How an endoscopy
Endoscopy is a non-surgical procedure that is used to examine the digestive tract of the patient. It is a flexible tube with a camera, where the doctor can view the images of the routes examined at a TV monitor. From our health blog we tell you in detail how an endoscopy works.
The endoscope can easily pass through the mouth and throat, esophagus allowing full view of the stomach, and upper part of the small intestines.
Most endoscopies are often carried out in a local hospital, although some queries largest general medicine can offer this procedure. An endoscopy is usually not painful, but can cause discomfort.
Procedure before undergoing endoscopy
Depending on what part of the body being examined, it is advisable to avoid eating and drinking for several hours before undergoing an endoscopy. If doctors are to perform a colonoscopy, you may be able to take a laxative to help to show clearer stool in the intestines.
In some cases, you may be able to prescribe antibiotics to reduce the risk of infection. If the patient is taking a blood thinning medication like warfarin, you may need to stop taking for a few days before undergoing an endoscopy, to prevent excessive bleeding during the procedure.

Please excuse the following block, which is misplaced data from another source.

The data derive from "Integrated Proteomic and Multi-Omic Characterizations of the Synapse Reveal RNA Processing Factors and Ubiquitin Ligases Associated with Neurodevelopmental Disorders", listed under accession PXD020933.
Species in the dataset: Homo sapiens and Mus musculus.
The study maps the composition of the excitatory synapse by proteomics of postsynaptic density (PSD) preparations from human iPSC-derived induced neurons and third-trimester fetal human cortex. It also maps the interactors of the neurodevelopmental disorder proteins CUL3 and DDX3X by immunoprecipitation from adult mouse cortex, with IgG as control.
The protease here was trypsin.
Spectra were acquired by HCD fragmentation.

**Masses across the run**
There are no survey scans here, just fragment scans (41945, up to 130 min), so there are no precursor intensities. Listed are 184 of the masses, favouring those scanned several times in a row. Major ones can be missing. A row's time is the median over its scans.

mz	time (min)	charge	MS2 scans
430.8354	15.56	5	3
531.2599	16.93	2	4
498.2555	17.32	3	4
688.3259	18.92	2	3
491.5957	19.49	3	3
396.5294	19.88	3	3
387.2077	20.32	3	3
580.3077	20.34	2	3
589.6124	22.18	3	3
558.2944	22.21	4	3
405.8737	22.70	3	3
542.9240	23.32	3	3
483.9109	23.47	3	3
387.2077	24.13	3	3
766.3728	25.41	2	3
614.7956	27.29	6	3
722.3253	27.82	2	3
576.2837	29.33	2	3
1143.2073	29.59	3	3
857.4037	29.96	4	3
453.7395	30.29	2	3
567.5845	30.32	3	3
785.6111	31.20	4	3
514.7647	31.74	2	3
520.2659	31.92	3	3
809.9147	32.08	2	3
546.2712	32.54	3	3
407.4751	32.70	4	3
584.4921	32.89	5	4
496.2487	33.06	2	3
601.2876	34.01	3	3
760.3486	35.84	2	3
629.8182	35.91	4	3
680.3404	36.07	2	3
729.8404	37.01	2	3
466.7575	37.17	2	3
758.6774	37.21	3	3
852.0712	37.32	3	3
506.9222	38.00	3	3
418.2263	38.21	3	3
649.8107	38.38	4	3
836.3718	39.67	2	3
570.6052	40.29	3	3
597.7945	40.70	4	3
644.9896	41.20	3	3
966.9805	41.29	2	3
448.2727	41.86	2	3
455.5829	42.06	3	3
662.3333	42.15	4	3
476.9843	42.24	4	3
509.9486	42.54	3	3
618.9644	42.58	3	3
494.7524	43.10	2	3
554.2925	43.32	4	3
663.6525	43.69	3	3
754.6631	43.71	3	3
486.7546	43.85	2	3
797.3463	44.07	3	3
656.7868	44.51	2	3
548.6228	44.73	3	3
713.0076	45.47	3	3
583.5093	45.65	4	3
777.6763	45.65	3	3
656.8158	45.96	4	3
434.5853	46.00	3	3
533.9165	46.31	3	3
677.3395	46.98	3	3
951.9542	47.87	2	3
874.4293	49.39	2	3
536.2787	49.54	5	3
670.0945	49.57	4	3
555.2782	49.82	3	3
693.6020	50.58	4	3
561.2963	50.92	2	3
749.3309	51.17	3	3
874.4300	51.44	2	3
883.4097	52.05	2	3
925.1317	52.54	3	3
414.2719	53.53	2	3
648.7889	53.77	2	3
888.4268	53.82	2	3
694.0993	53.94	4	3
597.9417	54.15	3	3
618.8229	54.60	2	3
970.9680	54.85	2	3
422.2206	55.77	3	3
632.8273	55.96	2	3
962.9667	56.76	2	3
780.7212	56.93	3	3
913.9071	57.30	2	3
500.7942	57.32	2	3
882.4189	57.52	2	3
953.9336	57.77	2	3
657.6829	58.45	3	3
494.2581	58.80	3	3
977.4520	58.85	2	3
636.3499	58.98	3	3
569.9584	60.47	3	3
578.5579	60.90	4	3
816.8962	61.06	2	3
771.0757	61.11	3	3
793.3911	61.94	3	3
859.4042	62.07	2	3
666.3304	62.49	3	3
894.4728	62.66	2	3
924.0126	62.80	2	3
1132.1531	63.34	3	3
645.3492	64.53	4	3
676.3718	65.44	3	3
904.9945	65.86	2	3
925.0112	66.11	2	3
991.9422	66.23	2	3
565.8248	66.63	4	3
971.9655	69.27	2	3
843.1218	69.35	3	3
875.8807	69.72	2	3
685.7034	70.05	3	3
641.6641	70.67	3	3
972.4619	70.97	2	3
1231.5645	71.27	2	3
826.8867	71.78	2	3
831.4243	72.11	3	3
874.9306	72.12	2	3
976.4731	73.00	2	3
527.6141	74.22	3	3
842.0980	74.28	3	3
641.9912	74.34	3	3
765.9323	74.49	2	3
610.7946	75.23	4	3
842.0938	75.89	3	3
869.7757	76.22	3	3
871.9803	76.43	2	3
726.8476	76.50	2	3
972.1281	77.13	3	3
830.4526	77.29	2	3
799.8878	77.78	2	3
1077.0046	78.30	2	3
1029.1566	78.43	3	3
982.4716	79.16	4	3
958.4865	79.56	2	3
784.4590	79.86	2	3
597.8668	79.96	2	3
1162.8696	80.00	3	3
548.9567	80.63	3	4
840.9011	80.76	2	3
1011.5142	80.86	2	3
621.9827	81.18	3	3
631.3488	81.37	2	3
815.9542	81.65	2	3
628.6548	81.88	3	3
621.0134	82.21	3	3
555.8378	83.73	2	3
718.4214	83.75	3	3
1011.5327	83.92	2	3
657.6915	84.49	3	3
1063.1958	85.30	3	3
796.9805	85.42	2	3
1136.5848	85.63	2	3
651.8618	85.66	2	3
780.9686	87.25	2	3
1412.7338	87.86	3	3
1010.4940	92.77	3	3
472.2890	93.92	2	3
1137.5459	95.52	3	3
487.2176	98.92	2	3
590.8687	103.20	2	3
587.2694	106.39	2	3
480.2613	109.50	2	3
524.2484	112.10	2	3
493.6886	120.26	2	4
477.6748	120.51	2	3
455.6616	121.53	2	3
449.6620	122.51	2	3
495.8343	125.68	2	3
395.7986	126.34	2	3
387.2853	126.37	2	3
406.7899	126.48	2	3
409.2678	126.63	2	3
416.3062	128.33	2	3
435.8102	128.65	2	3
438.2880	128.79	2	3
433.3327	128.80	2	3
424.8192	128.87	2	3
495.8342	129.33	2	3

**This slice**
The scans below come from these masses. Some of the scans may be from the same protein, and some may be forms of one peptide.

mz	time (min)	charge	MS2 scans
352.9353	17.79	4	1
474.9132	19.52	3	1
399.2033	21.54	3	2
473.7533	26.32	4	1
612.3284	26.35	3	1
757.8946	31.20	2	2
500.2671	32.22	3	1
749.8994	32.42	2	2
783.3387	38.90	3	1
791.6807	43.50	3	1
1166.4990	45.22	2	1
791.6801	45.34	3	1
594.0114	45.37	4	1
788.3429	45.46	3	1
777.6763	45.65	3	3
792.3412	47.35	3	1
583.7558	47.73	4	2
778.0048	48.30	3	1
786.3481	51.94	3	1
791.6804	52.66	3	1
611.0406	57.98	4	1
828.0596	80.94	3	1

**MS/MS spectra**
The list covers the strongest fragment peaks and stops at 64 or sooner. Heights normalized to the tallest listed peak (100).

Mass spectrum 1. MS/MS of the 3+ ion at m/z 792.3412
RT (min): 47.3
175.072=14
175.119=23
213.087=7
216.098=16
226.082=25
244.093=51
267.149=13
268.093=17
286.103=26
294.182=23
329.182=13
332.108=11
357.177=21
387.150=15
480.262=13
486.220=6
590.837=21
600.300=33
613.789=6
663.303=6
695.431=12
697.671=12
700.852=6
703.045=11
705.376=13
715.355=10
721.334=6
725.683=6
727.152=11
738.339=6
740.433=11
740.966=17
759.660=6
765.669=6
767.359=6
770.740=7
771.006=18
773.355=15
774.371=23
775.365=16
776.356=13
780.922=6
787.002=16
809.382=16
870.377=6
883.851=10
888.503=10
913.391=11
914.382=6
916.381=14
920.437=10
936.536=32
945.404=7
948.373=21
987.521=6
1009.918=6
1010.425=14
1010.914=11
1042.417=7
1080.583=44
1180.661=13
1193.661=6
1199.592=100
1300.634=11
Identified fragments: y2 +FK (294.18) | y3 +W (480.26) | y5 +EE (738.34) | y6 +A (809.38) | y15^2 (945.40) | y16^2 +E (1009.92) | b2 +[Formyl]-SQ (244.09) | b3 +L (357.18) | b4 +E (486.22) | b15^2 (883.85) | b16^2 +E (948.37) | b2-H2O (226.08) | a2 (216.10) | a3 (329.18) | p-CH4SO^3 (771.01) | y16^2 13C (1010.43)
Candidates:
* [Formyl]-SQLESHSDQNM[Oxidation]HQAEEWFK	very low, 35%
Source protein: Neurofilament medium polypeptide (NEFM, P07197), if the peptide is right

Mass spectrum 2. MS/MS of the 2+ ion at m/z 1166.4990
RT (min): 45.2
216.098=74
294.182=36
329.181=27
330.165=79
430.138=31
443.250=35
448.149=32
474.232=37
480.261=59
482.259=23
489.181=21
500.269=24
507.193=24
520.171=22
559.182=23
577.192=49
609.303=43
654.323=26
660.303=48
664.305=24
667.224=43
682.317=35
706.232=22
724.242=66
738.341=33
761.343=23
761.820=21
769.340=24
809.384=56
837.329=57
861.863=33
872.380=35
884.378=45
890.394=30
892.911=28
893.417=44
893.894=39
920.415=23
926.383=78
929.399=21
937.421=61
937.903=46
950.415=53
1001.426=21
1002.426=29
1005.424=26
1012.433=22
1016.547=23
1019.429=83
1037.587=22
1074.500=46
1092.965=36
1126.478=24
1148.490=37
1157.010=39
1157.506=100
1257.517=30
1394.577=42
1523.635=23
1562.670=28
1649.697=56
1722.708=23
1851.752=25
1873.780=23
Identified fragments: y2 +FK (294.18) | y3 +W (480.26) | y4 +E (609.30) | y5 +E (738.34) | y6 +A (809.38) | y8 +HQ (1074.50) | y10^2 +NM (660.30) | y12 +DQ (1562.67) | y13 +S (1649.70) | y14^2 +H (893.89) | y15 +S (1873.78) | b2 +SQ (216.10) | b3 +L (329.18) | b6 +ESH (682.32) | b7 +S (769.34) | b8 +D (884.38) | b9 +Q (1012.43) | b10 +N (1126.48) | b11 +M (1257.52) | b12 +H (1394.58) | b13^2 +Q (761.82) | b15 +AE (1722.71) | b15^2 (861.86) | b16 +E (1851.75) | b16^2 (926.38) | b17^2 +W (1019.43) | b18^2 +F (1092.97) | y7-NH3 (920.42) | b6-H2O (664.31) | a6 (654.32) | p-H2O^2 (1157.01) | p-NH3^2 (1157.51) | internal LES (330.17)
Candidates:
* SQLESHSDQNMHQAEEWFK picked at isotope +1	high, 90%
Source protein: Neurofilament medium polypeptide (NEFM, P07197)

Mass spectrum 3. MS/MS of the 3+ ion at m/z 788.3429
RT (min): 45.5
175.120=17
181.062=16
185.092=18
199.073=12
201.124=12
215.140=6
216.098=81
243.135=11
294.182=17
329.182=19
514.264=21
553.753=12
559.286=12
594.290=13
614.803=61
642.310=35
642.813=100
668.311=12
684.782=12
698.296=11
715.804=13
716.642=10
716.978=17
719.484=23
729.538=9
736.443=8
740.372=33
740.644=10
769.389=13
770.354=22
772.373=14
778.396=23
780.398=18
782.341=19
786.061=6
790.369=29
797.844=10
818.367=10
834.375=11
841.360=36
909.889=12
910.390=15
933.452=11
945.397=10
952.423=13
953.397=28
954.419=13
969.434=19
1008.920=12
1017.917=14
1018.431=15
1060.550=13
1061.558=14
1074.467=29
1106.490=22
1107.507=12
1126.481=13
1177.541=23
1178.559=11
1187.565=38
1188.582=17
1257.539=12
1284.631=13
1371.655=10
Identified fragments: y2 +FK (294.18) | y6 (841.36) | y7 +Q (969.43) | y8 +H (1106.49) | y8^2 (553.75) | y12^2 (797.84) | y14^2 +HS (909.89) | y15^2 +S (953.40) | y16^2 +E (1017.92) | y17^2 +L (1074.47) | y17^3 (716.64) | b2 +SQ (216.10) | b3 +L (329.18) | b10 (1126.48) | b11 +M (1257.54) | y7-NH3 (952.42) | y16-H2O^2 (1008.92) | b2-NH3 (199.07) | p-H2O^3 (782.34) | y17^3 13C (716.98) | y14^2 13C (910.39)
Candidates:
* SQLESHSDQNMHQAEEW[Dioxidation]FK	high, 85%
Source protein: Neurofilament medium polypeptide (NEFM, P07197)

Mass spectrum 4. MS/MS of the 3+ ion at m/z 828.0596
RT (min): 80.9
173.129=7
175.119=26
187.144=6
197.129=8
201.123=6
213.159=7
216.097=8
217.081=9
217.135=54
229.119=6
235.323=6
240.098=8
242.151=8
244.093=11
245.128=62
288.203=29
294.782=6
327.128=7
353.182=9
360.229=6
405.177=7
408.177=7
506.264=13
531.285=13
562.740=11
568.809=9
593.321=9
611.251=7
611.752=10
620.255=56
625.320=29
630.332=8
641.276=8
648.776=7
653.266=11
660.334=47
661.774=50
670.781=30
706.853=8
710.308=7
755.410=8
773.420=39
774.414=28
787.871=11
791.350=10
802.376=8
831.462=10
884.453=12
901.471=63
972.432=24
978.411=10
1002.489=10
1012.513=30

Usually an endoscopy procedure does not require general anesthesia, but is it possible to administer a local anesthetic to numb a specific area of the body and usually take the form of spray or pill to numb the throat, for example.
It may be able to be offered a sedative, so the patient feel more relaxed and less aware of what is happening around them.
The endoscope is gently guided through the body, and enter the part of the body being assessed, and may include places like the throat, anus or urethra, among others.
In some cases, the endoscope is inserted through a small incision made by the surgeon through the skin.
Depending on the nature of the procedure and the objectives they pursue, endoscopy can be a time of 15-60 minutes, and is done on an outpatient basis, which means that the patient will not have to stay in the hospital.
Procedure after endoscopy
After an endoscopy, it is likely to need to rest for about an hour until the effects of local anesthesia or sedation are gone.
It is possible that the bladder is being examined, you may notice some blood in the urine, but it must happen within 24 hours after endoscopy, but if this happens after this time will be necessary for the patient to notify the specialist